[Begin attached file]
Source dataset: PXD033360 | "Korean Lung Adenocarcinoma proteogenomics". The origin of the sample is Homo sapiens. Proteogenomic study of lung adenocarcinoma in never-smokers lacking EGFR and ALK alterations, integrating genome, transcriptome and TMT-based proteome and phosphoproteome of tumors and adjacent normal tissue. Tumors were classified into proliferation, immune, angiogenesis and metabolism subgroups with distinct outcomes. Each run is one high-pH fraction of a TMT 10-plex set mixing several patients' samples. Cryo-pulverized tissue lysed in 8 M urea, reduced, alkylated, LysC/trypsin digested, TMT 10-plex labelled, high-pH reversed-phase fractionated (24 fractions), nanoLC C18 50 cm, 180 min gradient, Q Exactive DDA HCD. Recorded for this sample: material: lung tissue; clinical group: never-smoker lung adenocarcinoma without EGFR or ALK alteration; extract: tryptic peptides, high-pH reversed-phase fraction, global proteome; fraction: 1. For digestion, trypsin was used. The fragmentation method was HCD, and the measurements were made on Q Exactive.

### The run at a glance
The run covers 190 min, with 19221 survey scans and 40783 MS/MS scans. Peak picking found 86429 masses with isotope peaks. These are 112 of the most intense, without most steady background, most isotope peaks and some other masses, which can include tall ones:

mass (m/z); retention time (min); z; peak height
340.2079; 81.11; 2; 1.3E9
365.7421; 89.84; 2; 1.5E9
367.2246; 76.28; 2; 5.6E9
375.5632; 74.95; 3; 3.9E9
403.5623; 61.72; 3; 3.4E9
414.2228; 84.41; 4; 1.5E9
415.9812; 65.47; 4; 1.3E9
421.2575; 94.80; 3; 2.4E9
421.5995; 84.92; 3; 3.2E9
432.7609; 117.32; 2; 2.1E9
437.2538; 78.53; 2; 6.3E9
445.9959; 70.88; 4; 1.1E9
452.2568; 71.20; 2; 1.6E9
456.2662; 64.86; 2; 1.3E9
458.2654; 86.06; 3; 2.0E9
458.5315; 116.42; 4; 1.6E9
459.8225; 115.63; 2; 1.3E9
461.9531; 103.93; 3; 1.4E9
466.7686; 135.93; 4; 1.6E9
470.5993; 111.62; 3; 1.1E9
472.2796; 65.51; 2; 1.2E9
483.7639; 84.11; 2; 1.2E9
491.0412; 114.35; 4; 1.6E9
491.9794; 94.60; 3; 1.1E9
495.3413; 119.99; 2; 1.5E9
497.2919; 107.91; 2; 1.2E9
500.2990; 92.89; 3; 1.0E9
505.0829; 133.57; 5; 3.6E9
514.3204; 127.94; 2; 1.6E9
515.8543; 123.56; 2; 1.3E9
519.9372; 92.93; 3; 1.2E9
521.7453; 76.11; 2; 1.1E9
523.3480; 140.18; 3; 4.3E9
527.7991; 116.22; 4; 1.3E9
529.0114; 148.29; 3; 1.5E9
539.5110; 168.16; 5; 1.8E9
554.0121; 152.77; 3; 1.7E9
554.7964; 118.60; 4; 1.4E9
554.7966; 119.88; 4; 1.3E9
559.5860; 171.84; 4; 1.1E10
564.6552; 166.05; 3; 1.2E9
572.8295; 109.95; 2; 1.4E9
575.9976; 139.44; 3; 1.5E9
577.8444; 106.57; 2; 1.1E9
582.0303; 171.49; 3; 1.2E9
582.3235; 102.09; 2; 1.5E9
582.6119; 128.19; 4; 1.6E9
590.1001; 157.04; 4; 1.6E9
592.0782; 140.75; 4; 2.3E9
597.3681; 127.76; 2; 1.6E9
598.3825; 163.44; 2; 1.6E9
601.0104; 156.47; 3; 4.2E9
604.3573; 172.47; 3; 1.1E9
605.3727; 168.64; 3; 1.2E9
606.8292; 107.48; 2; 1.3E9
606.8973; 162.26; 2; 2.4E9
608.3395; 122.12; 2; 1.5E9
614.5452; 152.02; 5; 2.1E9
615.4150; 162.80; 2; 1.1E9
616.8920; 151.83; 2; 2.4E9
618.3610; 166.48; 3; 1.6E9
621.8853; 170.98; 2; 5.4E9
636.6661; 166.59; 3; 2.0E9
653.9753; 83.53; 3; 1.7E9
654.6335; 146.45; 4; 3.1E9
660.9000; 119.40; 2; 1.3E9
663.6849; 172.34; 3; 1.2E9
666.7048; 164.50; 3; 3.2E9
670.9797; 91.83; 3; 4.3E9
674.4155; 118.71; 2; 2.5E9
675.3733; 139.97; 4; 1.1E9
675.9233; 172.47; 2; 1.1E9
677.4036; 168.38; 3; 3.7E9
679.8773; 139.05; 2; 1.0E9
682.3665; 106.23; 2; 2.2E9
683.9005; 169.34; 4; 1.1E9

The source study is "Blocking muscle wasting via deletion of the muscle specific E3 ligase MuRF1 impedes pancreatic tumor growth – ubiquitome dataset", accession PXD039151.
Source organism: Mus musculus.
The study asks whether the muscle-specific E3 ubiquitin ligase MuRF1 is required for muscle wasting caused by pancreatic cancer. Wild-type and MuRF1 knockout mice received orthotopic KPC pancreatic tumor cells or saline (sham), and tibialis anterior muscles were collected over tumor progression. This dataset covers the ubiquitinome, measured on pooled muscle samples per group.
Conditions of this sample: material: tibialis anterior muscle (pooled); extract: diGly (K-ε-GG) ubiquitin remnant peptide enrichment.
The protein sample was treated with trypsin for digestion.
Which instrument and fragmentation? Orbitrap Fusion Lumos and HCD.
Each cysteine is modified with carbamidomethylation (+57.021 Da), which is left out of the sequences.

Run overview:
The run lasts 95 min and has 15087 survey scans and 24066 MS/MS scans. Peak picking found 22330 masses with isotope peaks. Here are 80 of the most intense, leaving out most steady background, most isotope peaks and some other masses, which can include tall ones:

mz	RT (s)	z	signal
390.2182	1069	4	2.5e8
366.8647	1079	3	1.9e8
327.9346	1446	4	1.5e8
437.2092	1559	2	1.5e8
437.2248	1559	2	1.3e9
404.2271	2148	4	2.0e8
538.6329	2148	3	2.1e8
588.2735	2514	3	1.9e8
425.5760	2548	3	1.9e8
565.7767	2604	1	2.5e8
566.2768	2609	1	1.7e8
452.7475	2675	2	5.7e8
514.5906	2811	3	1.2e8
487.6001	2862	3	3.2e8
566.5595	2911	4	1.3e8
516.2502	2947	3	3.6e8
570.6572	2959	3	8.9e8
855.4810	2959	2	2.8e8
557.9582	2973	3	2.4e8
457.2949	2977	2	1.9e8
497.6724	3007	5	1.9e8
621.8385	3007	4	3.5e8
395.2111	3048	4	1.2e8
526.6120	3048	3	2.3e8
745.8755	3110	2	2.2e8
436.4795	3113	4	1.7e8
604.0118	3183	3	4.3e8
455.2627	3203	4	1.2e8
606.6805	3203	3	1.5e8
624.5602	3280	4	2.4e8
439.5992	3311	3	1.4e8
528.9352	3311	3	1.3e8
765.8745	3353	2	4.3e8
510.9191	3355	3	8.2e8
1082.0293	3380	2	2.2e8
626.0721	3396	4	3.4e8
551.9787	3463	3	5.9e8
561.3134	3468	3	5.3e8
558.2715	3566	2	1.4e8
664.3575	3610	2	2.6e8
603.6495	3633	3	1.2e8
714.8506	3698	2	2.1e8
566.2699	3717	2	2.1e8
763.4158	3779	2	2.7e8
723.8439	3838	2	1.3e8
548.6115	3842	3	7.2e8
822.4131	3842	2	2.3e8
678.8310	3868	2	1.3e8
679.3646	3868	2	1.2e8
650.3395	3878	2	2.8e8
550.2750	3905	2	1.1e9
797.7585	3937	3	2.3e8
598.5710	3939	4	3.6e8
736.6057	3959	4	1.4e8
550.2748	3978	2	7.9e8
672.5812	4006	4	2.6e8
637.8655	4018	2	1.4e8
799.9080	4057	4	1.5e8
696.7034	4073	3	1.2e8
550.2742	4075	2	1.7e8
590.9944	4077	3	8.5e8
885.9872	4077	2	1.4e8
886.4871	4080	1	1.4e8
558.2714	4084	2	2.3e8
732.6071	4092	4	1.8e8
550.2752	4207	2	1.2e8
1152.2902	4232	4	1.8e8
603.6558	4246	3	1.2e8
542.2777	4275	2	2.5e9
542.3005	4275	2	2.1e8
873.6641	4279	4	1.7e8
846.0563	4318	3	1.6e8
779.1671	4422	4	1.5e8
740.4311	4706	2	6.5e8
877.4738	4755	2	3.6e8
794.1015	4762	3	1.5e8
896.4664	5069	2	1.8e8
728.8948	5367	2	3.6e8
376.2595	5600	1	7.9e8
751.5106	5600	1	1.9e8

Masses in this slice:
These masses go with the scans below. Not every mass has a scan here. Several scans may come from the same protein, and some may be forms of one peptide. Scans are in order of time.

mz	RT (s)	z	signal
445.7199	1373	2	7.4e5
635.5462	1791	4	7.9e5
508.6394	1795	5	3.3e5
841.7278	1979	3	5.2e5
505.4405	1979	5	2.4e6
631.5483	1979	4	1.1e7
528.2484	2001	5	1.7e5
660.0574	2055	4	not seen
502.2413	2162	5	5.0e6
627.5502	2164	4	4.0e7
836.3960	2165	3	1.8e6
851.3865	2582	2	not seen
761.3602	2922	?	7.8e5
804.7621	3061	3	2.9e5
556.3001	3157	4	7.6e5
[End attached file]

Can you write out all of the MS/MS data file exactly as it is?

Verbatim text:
Source dataset: PXD033360 | "Korean Lung Adenocarcinoma proteogenomics". The origin of the sample is Homo sapiens. Proteogenomic study of lung adenocarcinoma in never-smokers lacking EGFR and ALK alterations, integrating genome, transcriptome and TMT-based proteome and phosphoproteome of tumors and adjacent normal tissue. Tumors were classified into proliferation, immune, angiogenesis and metabolism subgroups with distinct outcomes. Each run is one high-pH fraction of a TMT 10-plex set mixing several patients' samples. Cryo-pulverized tissue lysed in 8 M urea, reduced, alkylated, LysC/trypsin digested, TMT 10-plex labelled, high-pH reversed-phase fractionated (24 fractions), nanoLC C18 50 cm, 180 min gradient, Q Exactive DDA HCD. Recorded for this sample: material: lung tissue; clinical group: never-smoker lung adenocarcinoma without EGFR or ALK alteration; extract: tryptic peptides, high-pH reversed-phase fraction, global proteome; fraction: 1. For digestion, trypsin was used. The fragmentation method was HCD, and the measurements were made on Q Exactive.

### The run at a glance
The run covers 190 min, with 19221 survey scans and 40783 MS/MS scans. Peak picking found 86429 masses with isotope peaks. These are 112 of the most intense, without most steady background, most isotope peaks and some other masses, which can include tall ones:

mass (m/z); retention time (min); z; peak height
340.2079; 81.11; 2; 1.3E9
365.7421; 89.84; 2; 1.5E9
367.2246; 76.28; 2; 5.6E9
375.5632; 74.95; 3; 3.9E9
403.5623; 61.72; 3; 3.4E9
414.2228; 84.41; 4; 1.5E9
415.9812; 65.47; 4; 1.3E9
421.2575; 94.80; 3; 2.4E9
421.5995; 84.92; 3; 3.2E9
432.7609; 117.32; 2; 2.1E9
437.2538; 78.53; 2; 6.3E9
445.9959; 70.88; 4; 1.1E9
452.2568; 71.20; 2; 1.6E9
456.2662; 64.86; 2; 1.3E9
458.2654; 86.06; 3; 2.0E9
458.5315; 116.42; 4; 1.6E9
459.8225; 115.63; 2; 1.3E9
461.9531; 103.93; 3; 1.4E9
466.7686; 135.93; 4; 1.6E9
470.5993; 111.62; 3; 1.1E9
472.2796; 65.51; 2; 1.2E9
483.7639; 84.11; 2; 1.2E9
491.0412; 114.35; 4; 1.6E9
491.9794; 94.60; 3; 1.1E9
495.3413; 119.99; 2; 1.5E9
497.2919; 107.91; 2; 1.2E9
500.2990; 92.89; 3; 1.0E9
505.0829; 133.57; 5; 3.6E9
514.3204; 127.94; 2; 1.6E9
515.8543; 123.56; 2; 1.3E9
519.9372; 92.93; 3; 1.2E9
521.7453; 76.11; 2; 1.1E9
523.3480; 140.18; 3; 4.3E9
527.7991; 116.22; 4; 1.3E9
529.0114; 148.29; 3; 1.5E9
539.5110; 168.16; 5; 1.8E9
554.0121; 152.77; 3; 1.7E9
554.7964; 118.60; 4; 1.4E9
554.7966; 119.88; 4; 1.3E9
559.5860; 171.84; 4; 1.1E10
564.6552; 166.05; 3; 1.2E9
572.8295; 109.95; 2; 1.4E9
575.9976; 139.44; 3; 1.5E9
577.8444; 106.57; 2; 1.1E9
582.0303; 171.49; 3; 1.2E9
582.3235; 102.09; 2; 1.5E9
582.6119; 128.19; 4; 1.6E9
590.1001; 157.04; 4; 1.6E9
592.0782; 140.75; 4; 2.3E9
597.3681; 127.76; 2; 1.6E9
598.3825; 163.44; 2; 1.6E9
601.0104; 156.47; 3; 4.2E9
604.3573; 172.47; 3; 1.1E9
605.3727; 168.64; 3; 1.2E9
606.8292; 107.48; 2; 1.3E9
606.8973; 162.26; 2; 2.4E9
608.3395; 122.12; 2; 1.5E9
614.5452; 152.02; 5; 2.1E9
615.4150; 162.80; 2; 1.1E9
616.8920; 151.83; 2; 2.4E9
618.3610; 166.48; 3; 1.6E9
621.8853; 170.98; 2; 5.4E9
636.6661; 166.59; 3; 2.0E9
653.9753; 83.53; 3; 1.7E9
654.6335; 146.45; 4; 3.1E9
660.9000; 119.40; 2; 1.3E9
663.6849; 172.34; 3; 1.2E9
666.7048; 164.50; 3; 3.2E9
670.9797; 91.83; 3; 4.3E9
674.4155; 118.71; 2; 2.5E9
675.3733; 139.97; 4; 1.1E9
675.9233; 172.47; 2; 1.1E9
677.4036; 168.38; 3; 3.7E9
679.8773; 139.05; 2; 1.0E9
682.3665; 106.23; 2; 2.2E9
683.9005; 169.34; 4; 1.1E9

The source study is "Blocking muscle wasting via deletion of the muscle specific E3 ligase MuRF1 impedes pancreatic tumor growth – ubiquitome dataset", accession PXD039151.
Source organism: Mus musculus.
The study asks whether the muscle-specific E3 ubiquitin ligase MuRF1 is required for muscle wasting caused by pancreatic cancer. Wild-type and MuRF1 knockout mice received orthotopic KPC pancreatic tumor cells or saline (sham), and tibialis anterior muscles were collected over tumor progression. This dataset covers the ubiquitinome, measured on pooled muscle samples per group.
Conditions of this sample: material: tibialis anterior muscle (pooled); extract: diGly (K-ε-GG) ubiquitin remnant peptide enrichment.
The protein sample was treated with trypsin for digestion.
Which instrument and fragmentation? Orbitrap Fusion Lumos and HCD.
Each cysteine is modified with carbamidomethylation (+57.021 Da), which is left out of the sequences.

Run overview:
The run lasts 95 min and has 15087 survey scans and 24066 MS/MS scans. Peak picking found 22330 masses with isotope peaks. Here are 80 of the most intense, leaving out most steady background, most isotope peaks and some other masses, which can include tall ones:

mz	RT (s)	z	signal
390.2182	1069	4	2.5e8
366.8647	1079	3	1.9e8
327.9346	1446	4	1.5e8
437.2092	1559	2	1.5e8
437.2248	1559	2	1.3e9
404.2271	2148	4	2.0e8
538.6329	2148	3	2.1e8
588.2735	2514	3	1.9e8
425.5760	2548	3	1.9e8
565.7767	2604	1	2.5e8
566.2768	2609	1	1.7e8
452.7475	2675	2	5.7e8
514.5906	2811	3	1.2e8
487.6001	2862	3	3.2e8
566.5595	2911	4	1.3e8
516.2502	2947	3	3.6e8
570.6572	2959	3	8.9e8
855.4810	2959	2	2.8e8
557.9582	2973	3	2.4e8
457.2949	2977	2	1.9e8
497.6724	3007	5	1.9e8
621.8385	3007	4	3.5e8
395.2111	3048	4	1.2e8
526.6120	3048	3	2.3e8
745.8755	3110	2	2.2e8
436.4795	3113	4	1.7e8
604.0118	3183	3	4.3e8
455.2627	3203	4	1.2e8
606.6805	3203	3	1.5e8
624.5602	3280	4	2.4e8
439.5992	3311	3	1.4e8
528.9352	3311	3	1.3e8
765.8745	3353	2	4.3e8
510.9191	3355	3	8.2e8
1082.0293	3380	2	2.2e8
626.0721	3396	4	3.4e8
551.9787	3463	3	5.9e8
561.3134	3468	3	5.3e8
558.2715	3566	2	1.4e8
664.3575	3610	2	2.6e8
603.6495	3633	3	1.2e8
714.8506	3698	2	2.1e8
566.2699	3717	2	2.1e8
763.4158	3779	2	2.7e8
723.8439	3838	2	1.3e8
548.6115	3842	3	7.2e8
822.4131	3842	2	2.3e8
678.8310	3868	2	1.3e8
679.3646	3868	2	1.2e8
650.3395	3878	2	2.8e8
550.2750	3905	2	1.1e9
797.7585	3937	3	2.3e8
598.5710	3939	4	3.6e8
736.6057	3959	4	1.4e8
550.2748	3978	2	7.9e8
672.5812	4006	4	2.6e8
637.8655	4018	2	1.4e8
799.9080	4057	4	1.5e8
696.7034	4073	3	1.2e8
550.2742	4075	2	1.7e8
590.9944	4077	3	8.5e8
885.9872	4077	2	1.4e8
886.4871	4080	1	1.4e8
558.2714	4084	2	2.3e8
732.6071	4092	4	1.8e8
550.2752	4207	2	1.2e8
1152.2902	4232	4	1.8e8
603.6558	4246	3	1.2e8
542.2777	4275	2	2.5e9
542.3005	4275	2	2.1e8
873.6641	4279	4	1.7e8
846.0563	4318	3	1.6e8
779.1671	4422	4	1.5e8
740.4311	4706	2	6.5e8
877.4738	4755	2	3.6e8
794.1015	4762	3	1.5e8
896.4664	5069	2	1.8e8
728.8948	5367	2	3.6e8
376.2595	5600	1	7.9e8
751.5106	5600	1	1.9e8

Masses in this slice:
These masses go with the scans below. Not every mass has a scan here. Several scans may come from the same protein, and some may be forms of one peptide. Scans are in order of time.

mz	RT (s)	z	signal
445.7199	1373	2	7.4e5
635.5462	1791	4	7.9e5
508.6394	1795	5	3.3e5
841.7278	1979	3	5.2e5
505.4405	1979	5	2.4e6
631.5483	1979	4	1.1e7
528.2484	2001	5	1.7e5
660.0574	2055	4	not seen
502.2413	2162	5	5.0e6
627.5502	2164	4	4.0e7
836.3960	2165	3	1.8e6
851.3865	2582	2	not seen
761.3602	2922	?	7.8e5
804.7621	3061	3	2.9e5
556.3001	3157	4	7.6e5